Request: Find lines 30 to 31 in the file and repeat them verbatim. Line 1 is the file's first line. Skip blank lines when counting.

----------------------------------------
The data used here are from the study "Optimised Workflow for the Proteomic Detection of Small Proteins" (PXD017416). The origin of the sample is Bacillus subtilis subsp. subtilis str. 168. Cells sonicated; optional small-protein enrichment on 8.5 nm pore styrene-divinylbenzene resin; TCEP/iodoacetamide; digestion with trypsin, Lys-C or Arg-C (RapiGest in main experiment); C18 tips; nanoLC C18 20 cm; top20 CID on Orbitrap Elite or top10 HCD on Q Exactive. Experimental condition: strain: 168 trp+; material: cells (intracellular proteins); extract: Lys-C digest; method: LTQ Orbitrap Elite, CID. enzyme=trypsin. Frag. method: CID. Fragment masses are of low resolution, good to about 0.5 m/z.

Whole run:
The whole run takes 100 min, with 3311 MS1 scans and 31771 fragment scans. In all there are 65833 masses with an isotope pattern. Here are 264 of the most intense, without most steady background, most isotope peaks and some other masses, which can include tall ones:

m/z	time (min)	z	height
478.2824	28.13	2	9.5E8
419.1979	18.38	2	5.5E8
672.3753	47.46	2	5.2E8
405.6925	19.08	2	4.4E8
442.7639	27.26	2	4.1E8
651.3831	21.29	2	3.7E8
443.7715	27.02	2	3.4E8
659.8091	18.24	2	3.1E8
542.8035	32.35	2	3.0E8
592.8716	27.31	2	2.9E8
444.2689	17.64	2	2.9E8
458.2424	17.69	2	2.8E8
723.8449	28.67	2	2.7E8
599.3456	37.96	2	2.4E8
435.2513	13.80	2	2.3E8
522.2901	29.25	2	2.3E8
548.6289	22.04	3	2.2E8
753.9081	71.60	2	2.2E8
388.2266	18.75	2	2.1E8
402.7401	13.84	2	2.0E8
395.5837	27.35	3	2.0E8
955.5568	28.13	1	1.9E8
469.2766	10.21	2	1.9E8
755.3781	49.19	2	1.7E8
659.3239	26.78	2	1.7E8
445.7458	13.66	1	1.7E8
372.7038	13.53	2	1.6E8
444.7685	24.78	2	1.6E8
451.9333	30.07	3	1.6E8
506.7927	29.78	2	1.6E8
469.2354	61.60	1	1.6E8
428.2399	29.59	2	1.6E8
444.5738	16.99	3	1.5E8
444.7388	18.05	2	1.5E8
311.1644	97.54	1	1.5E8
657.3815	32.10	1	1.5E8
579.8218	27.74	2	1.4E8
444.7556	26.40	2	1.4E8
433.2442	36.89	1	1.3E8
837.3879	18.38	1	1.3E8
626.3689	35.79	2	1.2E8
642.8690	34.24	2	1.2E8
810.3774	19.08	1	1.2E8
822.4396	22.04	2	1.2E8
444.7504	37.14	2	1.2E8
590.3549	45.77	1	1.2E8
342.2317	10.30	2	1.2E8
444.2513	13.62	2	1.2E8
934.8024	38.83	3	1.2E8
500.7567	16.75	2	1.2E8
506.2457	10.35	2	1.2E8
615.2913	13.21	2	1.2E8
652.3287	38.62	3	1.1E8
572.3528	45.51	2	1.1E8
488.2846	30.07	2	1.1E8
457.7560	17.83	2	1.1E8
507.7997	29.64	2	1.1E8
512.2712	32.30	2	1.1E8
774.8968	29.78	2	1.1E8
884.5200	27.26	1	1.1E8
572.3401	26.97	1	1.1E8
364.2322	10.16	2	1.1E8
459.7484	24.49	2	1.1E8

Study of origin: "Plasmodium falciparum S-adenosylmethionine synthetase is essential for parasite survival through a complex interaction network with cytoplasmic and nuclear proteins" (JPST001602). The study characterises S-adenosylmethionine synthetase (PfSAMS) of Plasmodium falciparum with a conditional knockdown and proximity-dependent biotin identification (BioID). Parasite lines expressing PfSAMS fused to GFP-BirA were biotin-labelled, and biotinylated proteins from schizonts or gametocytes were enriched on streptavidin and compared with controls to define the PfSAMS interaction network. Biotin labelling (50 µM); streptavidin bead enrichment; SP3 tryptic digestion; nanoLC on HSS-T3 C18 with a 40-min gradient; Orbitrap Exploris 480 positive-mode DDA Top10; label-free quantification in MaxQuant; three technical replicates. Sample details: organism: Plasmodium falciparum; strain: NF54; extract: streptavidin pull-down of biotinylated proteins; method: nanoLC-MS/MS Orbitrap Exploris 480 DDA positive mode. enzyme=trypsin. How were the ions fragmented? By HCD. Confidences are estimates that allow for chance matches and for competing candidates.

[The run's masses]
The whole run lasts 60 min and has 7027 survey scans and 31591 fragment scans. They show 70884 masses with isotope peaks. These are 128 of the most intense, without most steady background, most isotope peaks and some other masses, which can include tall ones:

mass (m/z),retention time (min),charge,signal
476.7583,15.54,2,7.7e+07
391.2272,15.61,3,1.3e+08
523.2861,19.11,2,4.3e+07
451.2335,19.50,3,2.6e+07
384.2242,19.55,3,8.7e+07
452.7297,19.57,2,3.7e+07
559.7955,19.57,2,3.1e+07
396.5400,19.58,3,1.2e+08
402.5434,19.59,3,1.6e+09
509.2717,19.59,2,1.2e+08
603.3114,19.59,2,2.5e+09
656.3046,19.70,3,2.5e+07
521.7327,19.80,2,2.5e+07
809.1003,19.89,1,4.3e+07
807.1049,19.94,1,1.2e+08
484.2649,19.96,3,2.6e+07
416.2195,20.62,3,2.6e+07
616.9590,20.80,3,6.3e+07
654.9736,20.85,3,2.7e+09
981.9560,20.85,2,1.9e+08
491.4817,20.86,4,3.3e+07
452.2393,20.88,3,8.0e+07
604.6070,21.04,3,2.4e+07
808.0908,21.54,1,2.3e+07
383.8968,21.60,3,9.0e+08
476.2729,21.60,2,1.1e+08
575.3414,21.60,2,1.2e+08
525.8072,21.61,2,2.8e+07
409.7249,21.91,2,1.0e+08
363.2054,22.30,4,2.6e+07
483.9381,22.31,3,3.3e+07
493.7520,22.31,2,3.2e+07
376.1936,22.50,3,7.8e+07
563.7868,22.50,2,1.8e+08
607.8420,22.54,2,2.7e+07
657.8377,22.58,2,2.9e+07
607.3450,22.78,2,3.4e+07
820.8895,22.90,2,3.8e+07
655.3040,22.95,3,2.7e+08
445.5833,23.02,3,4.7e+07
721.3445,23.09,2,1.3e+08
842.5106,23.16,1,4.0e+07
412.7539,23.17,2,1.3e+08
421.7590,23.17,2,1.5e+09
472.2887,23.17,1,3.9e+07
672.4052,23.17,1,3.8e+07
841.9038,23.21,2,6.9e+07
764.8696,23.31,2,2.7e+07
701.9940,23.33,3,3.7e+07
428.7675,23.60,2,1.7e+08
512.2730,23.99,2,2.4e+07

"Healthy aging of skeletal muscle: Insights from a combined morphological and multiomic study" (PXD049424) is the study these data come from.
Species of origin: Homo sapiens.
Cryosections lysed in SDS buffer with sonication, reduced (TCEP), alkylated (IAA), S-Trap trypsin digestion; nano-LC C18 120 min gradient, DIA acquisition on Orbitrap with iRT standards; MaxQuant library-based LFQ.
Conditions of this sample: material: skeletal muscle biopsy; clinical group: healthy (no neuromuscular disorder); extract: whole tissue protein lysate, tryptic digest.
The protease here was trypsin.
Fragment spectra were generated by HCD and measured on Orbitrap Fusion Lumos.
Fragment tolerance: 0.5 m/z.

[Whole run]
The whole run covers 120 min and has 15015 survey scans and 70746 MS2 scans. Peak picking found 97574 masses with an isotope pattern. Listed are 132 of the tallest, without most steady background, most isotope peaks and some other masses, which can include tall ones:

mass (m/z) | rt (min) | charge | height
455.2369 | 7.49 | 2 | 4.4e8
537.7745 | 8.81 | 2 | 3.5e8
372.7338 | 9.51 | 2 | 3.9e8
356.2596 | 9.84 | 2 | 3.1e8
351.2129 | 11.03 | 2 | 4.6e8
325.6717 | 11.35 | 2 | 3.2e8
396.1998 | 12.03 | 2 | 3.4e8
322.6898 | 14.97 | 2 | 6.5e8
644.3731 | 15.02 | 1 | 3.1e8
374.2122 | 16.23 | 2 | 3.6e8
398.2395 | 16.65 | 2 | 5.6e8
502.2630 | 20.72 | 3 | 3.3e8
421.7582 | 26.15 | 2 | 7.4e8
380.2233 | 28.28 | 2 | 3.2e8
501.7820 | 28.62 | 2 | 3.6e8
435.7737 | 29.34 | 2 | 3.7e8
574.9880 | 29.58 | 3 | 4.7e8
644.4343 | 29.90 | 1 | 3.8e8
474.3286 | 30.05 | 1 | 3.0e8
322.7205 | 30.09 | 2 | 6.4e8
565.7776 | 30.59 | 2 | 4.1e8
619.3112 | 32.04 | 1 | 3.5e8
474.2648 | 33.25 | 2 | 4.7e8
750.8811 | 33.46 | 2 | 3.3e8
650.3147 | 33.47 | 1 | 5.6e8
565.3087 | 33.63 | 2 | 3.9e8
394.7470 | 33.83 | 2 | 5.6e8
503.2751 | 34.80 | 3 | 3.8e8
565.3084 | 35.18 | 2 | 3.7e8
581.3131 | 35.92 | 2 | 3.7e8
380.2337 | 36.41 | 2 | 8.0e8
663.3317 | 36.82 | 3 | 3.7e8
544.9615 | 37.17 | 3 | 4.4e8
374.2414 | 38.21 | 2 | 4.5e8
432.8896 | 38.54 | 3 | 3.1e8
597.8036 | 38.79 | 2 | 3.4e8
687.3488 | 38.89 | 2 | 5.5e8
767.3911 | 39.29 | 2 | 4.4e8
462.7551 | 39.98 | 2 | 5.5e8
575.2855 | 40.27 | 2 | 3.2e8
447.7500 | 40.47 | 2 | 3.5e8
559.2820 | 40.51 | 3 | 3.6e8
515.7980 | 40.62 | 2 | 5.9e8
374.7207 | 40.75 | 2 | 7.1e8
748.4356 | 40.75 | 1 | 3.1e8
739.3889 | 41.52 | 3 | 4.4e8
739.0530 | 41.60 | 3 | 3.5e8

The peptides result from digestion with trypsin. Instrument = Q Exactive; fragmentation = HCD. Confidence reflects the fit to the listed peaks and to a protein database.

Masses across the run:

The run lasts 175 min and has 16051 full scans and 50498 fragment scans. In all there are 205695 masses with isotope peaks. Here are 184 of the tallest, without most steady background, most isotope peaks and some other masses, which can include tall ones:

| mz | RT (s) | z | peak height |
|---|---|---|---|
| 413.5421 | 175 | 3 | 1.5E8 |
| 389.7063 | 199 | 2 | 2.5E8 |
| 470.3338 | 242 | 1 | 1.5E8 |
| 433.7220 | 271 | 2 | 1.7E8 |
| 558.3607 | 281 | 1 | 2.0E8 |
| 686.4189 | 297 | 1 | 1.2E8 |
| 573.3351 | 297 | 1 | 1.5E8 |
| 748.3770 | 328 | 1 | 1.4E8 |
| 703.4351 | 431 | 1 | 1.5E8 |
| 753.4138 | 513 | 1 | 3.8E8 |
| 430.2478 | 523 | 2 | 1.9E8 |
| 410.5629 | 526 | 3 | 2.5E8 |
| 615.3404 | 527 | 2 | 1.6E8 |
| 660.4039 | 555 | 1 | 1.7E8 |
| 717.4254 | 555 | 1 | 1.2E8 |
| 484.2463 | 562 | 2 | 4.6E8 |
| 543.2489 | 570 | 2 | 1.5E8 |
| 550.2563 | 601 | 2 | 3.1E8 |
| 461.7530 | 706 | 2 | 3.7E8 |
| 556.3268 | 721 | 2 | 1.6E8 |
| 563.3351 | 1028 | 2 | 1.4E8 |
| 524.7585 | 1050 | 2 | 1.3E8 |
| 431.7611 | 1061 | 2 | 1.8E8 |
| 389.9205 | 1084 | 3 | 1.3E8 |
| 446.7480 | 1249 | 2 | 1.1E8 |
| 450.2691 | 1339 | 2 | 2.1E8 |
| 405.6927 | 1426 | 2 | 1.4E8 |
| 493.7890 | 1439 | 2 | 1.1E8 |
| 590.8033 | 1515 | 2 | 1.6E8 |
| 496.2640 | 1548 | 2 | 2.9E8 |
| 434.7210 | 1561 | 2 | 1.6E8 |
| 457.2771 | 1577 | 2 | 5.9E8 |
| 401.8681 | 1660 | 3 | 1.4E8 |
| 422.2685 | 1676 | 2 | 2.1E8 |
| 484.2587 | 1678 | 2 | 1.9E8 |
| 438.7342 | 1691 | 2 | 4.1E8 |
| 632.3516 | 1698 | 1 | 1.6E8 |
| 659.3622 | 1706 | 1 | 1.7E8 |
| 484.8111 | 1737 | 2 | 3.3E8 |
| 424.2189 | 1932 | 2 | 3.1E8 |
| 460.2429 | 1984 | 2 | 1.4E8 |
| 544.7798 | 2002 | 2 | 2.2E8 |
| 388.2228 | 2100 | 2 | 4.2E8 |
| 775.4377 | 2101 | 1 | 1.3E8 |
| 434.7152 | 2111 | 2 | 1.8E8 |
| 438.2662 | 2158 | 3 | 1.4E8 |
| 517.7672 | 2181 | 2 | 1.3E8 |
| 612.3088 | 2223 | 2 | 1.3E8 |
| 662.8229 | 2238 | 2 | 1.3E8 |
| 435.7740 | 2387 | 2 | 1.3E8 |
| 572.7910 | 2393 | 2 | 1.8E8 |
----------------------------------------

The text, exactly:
445.7458	13.66	1	1.7E8
372.7038	13.53	2	1.6E8